reply to this | link to this | view in thread ]

  83.  
    identicon
    A Ham What Am, Sep 19th, 2009 @ 4:17pm

    Want HeathKit manuals? Very reasonable access for a small donation or contribution of a new manual to the collection.

    http://www.mods.dk/manual.php?brand=heathkit

     

    reply to this | link to this | view in thread ]

  84.  
    identicon
    Richard B. Main, Esq., Jan 3rd, 2010 @ 8:45pm

    Copyrightholder forcing off old copies

    Someone apparently doesn't understand the rights of a copyright holder. Old, legitimately published copies of a copyright work come with an implied license to hold and resell the original print. A copyright holder in due course who attempts to "force" the sale of new prints is abusing the copyright and is subject to losing those very rights. Such an action, if it's true also borders on criminal.

     

    reply to this | link to this | view in thread ]

  85.  
    identicon
    Anonymous Coward, Dec 28th, 2011 @ 1:22pm

    Data Professionals are patent trolls. Plain and simple

     

    reply to this | link to this | view in thread ]

  86.  
    identicon
    Truth, May 18th, 2012 @ 7:29pm

    The US copyright office says the Heath still owns the copyright. A lawyer looked at the sales agreement. He said it gives the gentleman repro rights only. Reports that he bought copyrights are false. Only a copyright owner can enforce them, and the US Government says that is still Heath. Look it up for yourself and stop the BS and dishonesty that is going on.

     

    reply to this | link to this | view in thread ]

  87.  
    identicon
    ninu, Jun 26th, 2012 @ 2:31pm

    Re: Heathkit and the Founding Fathers.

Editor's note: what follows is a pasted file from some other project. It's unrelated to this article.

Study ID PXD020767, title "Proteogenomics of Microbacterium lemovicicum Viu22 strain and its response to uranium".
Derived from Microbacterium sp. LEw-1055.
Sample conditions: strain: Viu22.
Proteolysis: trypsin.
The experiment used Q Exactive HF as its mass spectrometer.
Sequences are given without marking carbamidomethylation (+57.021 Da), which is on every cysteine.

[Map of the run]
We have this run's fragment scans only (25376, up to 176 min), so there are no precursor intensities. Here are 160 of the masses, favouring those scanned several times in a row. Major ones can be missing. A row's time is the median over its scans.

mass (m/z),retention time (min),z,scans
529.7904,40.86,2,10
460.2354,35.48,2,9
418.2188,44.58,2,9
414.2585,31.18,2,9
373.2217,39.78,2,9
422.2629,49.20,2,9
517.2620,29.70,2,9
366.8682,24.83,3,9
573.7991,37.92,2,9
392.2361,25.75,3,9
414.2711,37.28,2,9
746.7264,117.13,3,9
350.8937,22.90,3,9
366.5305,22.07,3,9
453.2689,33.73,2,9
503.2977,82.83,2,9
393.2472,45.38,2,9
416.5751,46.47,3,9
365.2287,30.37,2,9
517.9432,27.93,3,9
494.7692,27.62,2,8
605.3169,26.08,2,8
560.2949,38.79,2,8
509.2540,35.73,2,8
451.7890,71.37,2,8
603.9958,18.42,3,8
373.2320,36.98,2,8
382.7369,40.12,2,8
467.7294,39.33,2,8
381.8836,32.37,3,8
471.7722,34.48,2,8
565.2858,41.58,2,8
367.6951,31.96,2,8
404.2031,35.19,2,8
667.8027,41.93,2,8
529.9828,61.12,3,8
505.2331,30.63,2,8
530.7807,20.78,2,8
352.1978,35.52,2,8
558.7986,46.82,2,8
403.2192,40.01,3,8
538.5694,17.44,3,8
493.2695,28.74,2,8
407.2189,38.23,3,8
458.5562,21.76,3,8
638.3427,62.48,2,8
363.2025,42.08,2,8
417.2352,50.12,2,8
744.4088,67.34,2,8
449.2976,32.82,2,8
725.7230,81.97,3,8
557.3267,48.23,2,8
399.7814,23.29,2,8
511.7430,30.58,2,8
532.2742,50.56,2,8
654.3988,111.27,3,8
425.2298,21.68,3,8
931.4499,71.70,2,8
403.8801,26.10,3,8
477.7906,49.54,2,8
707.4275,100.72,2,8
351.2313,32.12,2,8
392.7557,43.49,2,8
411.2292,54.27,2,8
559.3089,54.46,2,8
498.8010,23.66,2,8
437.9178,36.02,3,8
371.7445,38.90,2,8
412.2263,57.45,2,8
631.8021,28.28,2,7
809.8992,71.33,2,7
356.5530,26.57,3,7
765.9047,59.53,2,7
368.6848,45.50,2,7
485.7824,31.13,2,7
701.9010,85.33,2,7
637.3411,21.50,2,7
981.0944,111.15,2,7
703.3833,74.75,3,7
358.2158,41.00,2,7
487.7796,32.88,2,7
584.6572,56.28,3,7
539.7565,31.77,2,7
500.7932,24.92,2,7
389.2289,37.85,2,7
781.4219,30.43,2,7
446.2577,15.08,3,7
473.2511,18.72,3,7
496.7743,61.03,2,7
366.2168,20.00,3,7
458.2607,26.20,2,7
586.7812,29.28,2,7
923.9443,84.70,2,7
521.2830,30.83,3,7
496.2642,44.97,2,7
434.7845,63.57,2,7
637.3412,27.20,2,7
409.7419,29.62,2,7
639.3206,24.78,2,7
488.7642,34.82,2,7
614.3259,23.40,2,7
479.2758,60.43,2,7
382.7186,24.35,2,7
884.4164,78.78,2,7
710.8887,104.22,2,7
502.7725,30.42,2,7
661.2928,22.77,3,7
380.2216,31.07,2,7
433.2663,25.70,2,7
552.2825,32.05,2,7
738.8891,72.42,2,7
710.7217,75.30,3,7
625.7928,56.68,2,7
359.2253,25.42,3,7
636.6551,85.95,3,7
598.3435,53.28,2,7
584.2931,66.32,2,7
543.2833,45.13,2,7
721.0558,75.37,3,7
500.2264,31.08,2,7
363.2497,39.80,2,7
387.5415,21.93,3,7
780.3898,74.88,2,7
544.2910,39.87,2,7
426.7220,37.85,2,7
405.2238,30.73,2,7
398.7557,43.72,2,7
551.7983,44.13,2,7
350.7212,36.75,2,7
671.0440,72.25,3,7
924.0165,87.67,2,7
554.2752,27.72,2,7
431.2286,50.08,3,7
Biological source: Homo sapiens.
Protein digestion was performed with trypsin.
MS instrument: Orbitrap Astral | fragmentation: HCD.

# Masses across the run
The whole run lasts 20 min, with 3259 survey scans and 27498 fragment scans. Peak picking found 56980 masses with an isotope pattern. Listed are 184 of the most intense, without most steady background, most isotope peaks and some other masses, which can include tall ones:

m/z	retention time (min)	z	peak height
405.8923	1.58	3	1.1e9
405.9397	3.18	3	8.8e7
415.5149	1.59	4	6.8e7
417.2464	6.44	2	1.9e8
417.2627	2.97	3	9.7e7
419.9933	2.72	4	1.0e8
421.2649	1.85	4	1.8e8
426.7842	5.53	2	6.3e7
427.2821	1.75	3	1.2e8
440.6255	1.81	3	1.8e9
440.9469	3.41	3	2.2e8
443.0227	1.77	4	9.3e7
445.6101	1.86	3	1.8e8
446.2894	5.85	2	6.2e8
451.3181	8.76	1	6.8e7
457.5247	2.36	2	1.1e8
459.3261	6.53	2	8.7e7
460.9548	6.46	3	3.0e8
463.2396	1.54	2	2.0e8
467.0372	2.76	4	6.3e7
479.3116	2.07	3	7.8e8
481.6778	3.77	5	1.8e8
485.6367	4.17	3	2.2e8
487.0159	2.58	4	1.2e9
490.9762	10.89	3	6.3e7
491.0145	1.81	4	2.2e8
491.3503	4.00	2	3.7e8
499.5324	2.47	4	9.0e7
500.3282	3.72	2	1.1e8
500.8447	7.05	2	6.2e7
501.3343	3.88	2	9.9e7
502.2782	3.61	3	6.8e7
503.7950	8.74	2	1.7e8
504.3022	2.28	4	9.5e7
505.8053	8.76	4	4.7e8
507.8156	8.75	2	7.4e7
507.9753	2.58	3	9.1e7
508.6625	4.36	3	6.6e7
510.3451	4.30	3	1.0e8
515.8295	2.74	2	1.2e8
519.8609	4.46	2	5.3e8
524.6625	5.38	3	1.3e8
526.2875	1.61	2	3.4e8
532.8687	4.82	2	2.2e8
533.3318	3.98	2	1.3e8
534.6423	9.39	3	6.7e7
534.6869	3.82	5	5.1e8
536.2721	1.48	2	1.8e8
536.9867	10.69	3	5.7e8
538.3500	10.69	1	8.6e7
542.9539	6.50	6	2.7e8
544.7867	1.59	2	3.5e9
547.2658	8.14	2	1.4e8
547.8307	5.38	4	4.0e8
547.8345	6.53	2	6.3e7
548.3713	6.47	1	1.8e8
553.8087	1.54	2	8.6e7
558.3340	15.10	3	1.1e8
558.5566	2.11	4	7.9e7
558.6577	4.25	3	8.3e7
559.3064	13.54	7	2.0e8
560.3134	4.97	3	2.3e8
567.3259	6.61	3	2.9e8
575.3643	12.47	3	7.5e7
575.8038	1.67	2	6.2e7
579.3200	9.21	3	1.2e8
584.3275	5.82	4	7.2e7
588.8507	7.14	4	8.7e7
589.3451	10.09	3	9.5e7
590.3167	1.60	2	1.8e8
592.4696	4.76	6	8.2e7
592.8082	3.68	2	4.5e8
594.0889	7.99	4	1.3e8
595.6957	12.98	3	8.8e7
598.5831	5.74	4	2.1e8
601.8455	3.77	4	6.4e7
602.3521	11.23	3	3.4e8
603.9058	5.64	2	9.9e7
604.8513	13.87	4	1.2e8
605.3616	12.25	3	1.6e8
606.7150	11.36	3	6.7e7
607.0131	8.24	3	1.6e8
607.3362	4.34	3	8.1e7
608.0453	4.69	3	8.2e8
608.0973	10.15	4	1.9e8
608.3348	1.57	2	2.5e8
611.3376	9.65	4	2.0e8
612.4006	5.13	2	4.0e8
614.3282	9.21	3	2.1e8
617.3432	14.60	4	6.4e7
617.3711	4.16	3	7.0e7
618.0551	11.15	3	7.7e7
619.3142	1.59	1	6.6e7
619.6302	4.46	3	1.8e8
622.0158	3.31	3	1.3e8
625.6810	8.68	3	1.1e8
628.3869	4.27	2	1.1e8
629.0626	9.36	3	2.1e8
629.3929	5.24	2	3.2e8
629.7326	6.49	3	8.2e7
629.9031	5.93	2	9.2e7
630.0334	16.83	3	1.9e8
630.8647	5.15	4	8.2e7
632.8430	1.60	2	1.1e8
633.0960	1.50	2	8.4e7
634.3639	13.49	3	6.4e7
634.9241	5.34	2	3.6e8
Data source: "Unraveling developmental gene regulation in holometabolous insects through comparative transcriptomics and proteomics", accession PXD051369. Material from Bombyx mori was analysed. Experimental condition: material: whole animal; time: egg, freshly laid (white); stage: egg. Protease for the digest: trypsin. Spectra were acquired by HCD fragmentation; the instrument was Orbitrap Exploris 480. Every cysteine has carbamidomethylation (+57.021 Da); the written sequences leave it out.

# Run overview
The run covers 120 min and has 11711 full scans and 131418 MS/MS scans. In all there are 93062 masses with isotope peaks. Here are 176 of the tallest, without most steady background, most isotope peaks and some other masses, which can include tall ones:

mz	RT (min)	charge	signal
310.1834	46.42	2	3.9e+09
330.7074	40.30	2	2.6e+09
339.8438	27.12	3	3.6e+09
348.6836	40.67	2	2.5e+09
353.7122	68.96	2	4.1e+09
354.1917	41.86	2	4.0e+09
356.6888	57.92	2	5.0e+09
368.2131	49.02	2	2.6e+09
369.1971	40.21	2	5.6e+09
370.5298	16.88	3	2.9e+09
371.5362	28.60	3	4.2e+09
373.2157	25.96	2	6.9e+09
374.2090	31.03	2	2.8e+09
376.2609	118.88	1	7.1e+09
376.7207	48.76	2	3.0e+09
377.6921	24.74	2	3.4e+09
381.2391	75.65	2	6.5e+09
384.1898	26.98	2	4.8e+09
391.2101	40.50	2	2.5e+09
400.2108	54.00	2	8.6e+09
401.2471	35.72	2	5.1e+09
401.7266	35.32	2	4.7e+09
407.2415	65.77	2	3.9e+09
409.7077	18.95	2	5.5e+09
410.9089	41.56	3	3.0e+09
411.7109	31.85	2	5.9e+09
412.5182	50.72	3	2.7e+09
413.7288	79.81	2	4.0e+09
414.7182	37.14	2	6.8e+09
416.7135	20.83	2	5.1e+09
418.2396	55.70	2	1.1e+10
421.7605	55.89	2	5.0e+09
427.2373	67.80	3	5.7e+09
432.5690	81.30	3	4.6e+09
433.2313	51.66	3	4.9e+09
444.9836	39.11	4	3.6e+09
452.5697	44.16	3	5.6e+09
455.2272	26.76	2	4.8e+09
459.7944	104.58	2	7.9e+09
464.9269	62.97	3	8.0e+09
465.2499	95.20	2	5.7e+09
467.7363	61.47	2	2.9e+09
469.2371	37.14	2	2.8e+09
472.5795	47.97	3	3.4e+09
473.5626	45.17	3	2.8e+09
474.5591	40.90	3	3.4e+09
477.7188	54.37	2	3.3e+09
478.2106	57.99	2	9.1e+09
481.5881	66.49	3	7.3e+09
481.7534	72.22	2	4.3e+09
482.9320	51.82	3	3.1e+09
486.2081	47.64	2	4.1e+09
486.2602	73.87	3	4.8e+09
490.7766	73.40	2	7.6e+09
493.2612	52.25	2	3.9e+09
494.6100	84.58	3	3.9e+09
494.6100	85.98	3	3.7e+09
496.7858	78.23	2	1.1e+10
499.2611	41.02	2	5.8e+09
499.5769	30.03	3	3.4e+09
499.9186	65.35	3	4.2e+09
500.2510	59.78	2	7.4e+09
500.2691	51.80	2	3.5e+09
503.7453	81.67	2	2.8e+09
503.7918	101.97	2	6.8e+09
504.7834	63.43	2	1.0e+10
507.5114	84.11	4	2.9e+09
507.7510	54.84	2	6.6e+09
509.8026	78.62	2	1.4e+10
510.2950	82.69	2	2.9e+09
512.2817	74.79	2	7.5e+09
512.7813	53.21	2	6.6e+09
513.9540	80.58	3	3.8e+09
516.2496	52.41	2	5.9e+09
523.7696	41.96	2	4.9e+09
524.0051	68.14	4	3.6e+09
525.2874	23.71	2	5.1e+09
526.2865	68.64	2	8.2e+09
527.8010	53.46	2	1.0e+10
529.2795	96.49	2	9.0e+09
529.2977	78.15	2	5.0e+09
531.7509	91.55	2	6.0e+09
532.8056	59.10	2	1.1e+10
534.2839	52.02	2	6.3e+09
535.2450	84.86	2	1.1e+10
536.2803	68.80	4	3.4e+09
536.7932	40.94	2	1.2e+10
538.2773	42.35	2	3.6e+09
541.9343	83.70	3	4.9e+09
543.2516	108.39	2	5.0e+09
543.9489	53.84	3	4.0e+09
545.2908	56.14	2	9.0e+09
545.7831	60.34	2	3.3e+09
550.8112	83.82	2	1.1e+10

You speak of the founding fathers as if they were divine creatures, not a bunch of lawyers and businessmen intent on looking after their own interests.
    Others have even mentioned socialism, as if americans have the faintest idea what socialism is about. You only hear the bull that interested parties feed us with and think that because one makes some money one is free. As to Capitalism Congress is an example.

     

    reply to this | link to this | view in thread ]

  88.  
    identicon
    Gerald Daniel, Aug 9th, 2012 @ 12:31pm

    Re: Manual Purchase from Data Professionals

    I purchased a manual from their website. After not receiving it for a week, I tried calling the number on the web receipt. The phone number was no good. I sent an email and was told the manual was in the mail. What I thought I would get was the construction manual that comes with the kit or a copy of it. What I received was three pieces of double sided paper with a copy of the Operation Manual. I have sent an email requesting a complete kit manual or copy. $15.00 is a lot of money for 3 pieces of paper.

     

    reply to this | link to this | view in thread ]

  89.  
    icon
    oldsailor95 (profile), Aug 11th, 2012 @ 8:07am

    Re: Re: Manual Purchase from Data Professionals

    I received an answer to my email. Data Professionals stated that in their files they had the manual for the factory wired version of the Heathkit TC-3 tube tester. They would also check their files for a construction manual and send it for free if they find one. Will post if this happens.